The North Communists took over the South Vietnam government in 1975, ending the Vietnam War. They took everyone who served in the South Vietnam Army and placed them in the concentration camp. There were various concentration camps in North and South Vietnam. Pham was placed in a concentration camp in Tay Ninh in southwestern Vietnam for five years. Living in a concentration camp angered the soldiers in the South Vietnam Army and increased Pham’s disgust of the communists. He already had to kill them and face them in war, but now he had to be closer to them every day. He stated that the communists declared they would free everyone in three days, but never did. To him communists, “never tell the truth. They always lie because they are communists. They are all liars. They deceived us and they try to brainwash us.”6 Compared to his first experience in a concentration camp, the second time was worse because he “was treated like an animal.”7 In the camp, he was forced to cleave trees and build houses; and to cultivate the land for rice, fruit, and plants to grow, learning the communist ways. Many times camps lacked food and clothes. When soldiers were sick and close to death, there was no medicine to treat them. Pham’s companions died because they tried to escape, or they were too weak to continue. However, some of his companions successfully escaped. Pham was close to dying when he became seriously ill, but he knew that it was his “destiny to live on and [be] free.”8 Finally, in 1980, the communists gave Pham his freedom. When he reunited with his family, he decided that he wanted to escape Vietnam. His father and two sisters refused to leave Vietnam because they wanted to stay even though South Vietnam was in control of the communists.

   After releasing the soldiers from the concentration camps, the communists forced all the South Vietnamese people to remain in Vietnam. They wanted to continue converting South Vietnam into the "The Socialist Republic of Vietnam."9 If anyone was caught escaping, they would face severe consequences. Pham was not worried about getting caught; he just wanted to escape. Some of his family members wanted to escape as well. His first attempted escape took place by boat; however, he failed the first time because the engine was not strong enough and it had broken. The second time, when he escaped by boat once again, he succeeded. The boat was large enough to carry 60 people, including some of his family members and some other people. Their first destination was Thailand, which took three days to reach. Pham and his family lived in Thailand for three months, and then moved to the Philippines and lived there for some time.

   The U.S. government was still involved with Vietnam after the war. It provided programs and organizations that would take soldiers or children to the U.S. An organization called the Cultural Organization took Pham and his nephew out of the Philippines. Pham’s expectations about the U.S. were that he would be able to start over, begin a new life, and find a job. He was hoping to find the true meaning of freedom in the U.S. because he knew many people from Europe, Latin America, and Asia had successfully immigrated to America and are now free and living a better life.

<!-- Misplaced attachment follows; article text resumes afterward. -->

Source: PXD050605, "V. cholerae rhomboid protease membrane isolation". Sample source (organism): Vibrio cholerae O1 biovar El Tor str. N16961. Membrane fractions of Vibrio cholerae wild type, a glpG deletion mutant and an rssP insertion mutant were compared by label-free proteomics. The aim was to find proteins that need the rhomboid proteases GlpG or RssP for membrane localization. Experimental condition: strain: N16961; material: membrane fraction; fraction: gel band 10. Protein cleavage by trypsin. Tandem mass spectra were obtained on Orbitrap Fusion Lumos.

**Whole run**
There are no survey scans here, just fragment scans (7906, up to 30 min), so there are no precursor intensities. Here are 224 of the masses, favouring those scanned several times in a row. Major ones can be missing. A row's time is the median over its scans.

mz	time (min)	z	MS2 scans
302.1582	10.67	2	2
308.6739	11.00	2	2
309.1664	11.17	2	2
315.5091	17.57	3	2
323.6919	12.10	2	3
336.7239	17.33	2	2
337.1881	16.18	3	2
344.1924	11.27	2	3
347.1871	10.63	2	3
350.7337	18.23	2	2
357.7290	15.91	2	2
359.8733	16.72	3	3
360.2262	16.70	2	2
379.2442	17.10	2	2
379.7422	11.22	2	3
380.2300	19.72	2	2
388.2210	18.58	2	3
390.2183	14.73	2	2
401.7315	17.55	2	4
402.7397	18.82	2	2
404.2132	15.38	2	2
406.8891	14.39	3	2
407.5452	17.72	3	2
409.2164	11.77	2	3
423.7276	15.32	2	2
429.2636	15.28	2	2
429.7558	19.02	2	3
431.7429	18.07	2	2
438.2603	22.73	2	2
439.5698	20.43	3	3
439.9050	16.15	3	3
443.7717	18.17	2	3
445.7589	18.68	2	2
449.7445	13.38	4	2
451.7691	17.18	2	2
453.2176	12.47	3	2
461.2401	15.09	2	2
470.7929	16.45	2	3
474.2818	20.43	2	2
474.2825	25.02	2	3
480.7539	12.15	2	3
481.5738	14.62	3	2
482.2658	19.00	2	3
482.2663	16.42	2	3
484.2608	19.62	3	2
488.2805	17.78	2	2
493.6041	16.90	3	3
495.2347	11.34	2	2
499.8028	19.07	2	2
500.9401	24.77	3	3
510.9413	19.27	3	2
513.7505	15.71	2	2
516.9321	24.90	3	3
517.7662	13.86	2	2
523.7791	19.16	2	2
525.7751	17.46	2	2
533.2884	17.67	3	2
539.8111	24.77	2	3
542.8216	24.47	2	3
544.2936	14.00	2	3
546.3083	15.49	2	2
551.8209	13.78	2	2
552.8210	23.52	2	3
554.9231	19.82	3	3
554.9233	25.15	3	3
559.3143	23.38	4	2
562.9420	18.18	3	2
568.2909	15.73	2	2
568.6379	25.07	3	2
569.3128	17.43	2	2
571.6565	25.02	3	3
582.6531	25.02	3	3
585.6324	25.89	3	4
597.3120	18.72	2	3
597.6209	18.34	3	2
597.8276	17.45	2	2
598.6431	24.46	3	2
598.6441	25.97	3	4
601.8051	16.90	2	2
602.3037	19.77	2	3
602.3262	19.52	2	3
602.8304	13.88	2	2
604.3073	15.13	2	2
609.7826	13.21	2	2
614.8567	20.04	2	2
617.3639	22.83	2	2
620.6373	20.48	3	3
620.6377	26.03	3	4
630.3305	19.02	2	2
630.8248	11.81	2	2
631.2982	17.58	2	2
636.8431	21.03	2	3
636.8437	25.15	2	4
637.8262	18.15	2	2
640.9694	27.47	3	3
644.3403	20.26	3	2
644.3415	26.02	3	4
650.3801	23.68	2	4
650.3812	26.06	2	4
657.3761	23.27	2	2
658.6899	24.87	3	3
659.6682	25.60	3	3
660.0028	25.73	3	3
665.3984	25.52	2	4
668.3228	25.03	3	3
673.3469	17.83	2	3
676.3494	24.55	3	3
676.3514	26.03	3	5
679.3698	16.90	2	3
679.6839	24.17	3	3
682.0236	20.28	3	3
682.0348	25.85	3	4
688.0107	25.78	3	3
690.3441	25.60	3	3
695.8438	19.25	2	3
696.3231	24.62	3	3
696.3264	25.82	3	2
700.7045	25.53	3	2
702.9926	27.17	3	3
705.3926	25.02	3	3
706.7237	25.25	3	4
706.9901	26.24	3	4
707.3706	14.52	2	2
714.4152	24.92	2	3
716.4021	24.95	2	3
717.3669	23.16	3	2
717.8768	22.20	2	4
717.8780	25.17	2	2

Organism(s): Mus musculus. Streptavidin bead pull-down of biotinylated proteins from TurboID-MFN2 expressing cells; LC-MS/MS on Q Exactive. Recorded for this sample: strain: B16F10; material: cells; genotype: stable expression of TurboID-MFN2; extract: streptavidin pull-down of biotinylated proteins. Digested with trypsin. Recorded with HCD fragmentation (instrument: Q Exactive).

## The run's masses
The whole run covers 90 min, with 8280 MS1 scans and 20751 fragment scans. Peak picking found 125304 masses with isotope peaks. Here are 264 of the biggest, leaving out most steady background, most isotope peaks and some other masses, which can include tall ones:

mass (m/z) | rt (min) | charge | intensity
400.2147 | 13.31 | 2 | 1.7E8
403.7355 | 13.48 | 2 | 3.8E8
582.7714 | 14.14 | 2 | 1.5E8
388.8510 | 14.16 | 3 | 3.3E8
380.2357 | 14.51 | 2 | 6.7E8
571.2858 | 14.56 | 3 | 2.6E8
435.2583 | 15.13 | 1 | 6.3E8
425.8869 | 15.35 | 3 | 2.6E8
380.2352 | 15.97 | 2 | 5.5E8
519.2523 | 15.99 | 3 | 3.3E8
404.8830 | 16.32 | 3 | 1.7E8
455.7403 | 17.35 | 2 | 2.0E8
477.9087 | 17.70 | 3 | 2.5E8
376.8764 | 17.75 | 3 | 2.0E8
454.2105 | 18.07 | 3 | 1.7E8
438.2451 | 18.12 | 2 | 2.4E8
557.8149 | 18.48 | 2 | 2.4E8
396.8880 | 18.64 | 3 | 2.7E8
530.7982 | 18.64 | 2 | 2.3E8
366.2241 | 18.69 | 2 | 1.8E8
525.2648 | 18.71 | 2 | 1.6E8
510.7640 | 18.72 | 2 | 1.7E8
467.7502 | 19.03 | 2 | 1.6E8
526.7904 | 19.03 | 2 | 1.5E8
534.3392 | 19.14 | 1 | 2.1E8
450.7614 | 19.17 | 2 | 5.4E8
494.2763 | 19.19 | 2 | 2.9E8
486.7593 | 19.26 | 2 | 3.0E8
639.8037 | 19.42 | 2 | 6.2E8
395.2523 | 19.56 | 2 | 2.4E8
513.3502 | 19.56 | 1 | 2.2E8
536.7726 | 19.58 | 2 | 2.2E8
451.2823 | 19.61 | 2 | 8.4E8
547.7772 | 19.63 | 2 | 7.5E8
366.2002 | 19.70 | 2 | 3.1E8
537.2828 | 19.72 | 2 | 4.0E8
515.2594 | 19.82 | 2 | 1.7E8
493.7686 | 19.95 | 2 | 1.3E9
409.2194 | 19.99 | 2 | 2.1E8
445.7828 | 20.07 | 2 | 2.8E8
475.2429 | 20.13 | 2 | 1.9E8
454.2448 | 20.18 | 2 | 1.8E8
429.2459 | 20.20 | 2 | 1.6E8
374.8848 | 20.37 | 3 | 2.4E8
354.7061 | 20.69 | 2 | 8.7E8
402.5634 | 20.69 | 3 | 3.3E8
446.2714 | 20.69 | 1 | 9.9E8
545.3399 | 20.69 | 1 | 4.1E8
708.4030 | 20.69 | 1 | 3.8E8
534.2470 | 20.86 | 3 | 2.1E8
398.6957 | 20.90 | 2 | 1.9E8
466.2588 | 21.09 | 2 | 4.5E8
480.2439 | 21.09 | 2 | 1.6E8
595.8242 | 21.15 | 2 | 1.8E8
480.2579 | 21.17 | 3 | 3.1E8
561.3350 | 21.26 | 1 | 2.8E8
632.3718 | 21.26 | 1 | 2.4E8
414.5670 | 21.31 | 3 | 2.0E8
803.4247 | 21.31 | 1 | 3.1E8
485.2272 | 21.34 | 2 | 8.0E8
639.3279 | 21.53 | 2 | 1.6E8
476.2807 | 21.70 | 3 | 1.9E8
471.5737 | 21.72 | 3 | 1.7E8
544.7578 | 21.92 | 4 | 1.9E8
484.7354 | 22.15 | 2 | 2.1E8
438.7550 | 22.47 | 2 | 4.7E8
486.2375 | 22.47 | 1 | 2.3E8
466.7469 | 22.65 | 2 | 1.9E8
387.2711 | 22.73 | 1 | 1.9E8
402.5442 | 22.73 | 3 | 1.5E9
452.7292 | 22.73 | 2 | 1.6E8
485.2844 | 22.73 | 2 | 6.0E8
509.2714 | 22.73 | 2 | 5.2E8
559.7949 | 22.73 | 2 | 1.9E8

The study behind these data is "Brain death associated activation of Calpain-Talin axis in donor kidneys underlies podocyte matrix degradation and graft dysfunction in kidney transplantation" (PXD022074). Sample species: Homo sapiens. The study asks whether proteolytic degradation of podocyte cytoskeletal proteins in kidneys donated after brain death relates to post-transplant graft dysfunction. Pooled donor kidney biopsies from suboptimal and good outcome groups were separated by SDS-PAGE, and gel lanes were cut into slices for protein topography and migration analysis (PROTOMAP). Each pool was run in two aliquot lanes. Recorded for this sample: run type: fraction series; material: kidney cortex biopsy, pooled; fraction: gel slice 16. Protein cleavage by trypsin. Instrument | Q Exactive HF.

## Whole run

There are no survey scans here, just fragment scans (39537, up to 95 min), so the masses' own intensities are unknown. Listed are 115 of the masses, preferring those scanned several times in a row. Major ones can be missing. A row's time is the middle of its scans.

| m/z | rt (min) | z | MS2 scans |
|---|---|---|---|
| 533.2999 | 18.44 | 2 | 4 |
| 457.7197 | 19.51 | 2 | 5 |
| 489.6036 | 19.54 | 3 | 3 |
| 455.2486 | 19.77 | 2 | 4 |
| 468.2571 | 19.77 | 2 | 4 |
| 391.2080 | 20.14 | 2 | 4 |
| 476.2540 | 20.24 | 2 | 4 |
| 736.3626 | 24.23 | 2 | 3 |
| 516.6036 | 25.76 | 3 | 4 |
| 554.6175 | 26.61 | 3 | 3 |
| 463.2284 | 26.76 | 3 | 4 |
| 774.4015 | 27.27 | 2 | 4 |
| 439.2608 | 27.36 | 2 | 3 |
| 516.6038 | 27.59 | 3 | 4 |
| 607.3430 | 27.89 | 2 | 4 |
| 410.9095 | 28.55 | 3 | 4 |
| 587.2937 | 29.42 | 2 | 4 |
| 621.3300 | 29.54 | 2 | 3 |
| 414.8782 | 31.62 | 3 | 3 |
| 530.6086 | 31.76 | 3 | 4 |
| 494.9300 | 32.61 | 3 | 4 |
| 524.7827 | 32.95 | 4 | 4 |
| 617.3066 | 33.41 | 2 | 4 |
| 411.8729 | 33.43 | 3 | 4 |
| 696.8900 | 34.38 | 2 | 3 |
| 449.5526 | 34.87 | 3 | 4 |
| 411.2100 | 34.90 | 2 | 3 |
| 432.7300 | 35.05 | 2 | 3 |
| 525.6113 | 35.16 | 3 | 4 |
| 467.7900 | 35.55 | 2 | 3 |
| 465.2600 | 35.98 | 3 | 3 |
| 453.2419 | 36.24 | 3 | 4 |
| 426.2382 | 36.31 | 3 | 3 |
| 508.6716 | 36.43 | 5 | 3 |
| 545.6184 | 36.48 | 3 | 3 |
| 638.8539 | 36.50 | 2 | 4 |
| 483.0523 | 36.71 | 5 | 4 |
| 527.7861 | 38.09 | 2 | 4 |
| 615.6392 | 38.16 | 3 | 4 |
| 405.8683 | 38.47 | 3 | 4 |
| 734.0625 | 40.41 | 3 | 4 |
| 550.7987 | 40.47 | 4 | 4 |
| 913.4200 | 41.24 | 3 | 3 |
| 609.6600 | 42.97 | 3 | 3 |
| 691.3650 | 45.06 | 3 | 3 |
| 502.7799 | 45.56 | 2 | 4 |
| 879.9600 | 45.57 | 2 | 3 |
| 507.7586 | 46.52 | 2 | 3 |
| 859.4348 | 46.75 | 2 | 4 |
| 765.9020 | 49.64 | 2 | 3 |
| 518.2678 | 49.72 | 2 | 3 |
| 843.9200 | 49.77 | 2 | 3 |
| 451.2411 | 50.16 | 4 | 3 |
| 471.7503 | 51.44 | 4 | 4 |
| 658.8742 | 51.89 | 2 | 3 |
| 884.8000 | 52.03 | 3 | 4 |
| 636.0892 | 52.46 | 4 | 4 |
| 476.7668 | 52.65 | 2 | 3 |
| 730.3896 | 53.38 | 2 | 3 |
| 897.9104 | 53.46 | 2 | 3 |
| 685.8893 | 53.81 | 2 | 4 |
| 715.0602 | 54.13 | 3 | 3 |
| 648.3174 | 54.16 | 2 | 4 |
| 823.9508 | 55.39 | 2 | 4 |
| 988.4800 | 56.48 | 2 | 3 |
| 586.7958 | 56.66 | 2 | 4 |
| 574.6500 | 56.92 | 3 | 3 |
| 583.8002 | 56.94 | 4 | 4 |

Going to the U.S. presented an obstacle for him because had to leave his home country and had to leave the ashes of his mother and older brother there. Also, his father and two sisters did not wish to leave Vietnam. What was even more difficult for Pham on his journey to the U.S. was that he “[could] not directly go to the U.S. because it [was] very hard.”10 Everyone was trying to escape Vietnam, and if someone was caught they would face drastic consequences. Therefore, many Vietnamese people went to nearby countries in Asia first before coming to America. On the journey out of Vietnam, many people got sick, since they have never traveled on a boat. Another reason for people’s sickness was that it was overcrowded on the boat leaving little room for them to breathe in. Shockingly, pirates from the Philippines invaded boats traveling from Vietnam. There was one incident on Pham’s boat, where the pirates took everyone’s jewelry and money. After escaping from Vietnam to come to America, Pham’s biggest challenge was to learn and adjust to the new ways of America.

   When arriving in Valdosta, Georgia in 1982, Pham and his nephew lived with their sponsor, Reverend Joe. Valdosta was a small town that looked like the countryside; different from the Vietnamese environment. Pham thought that everything was completely different from Vietnam because the houses looked like they were built stronger. In the U.S. the houses were, “equipped with all means to comfort people.”11 There was a bathroom, living room, bed room(s), kitchen and garage, as opposed to Vietnam where there is no room for the bathroom and the kitchen is very small. Moreover, transportation in the U.S. was better because the roads were smooth and making it easy for people to walk and drive. In his mind he believed that everybody in the U.S. could buy a car and own a house easily. He had to adjust to the cold weather in Georgia because he was used to the hot and humid weather in Vietnam. Pham saw that families were closer together in the U.S. and when children misbehaved they were not whipped or hit.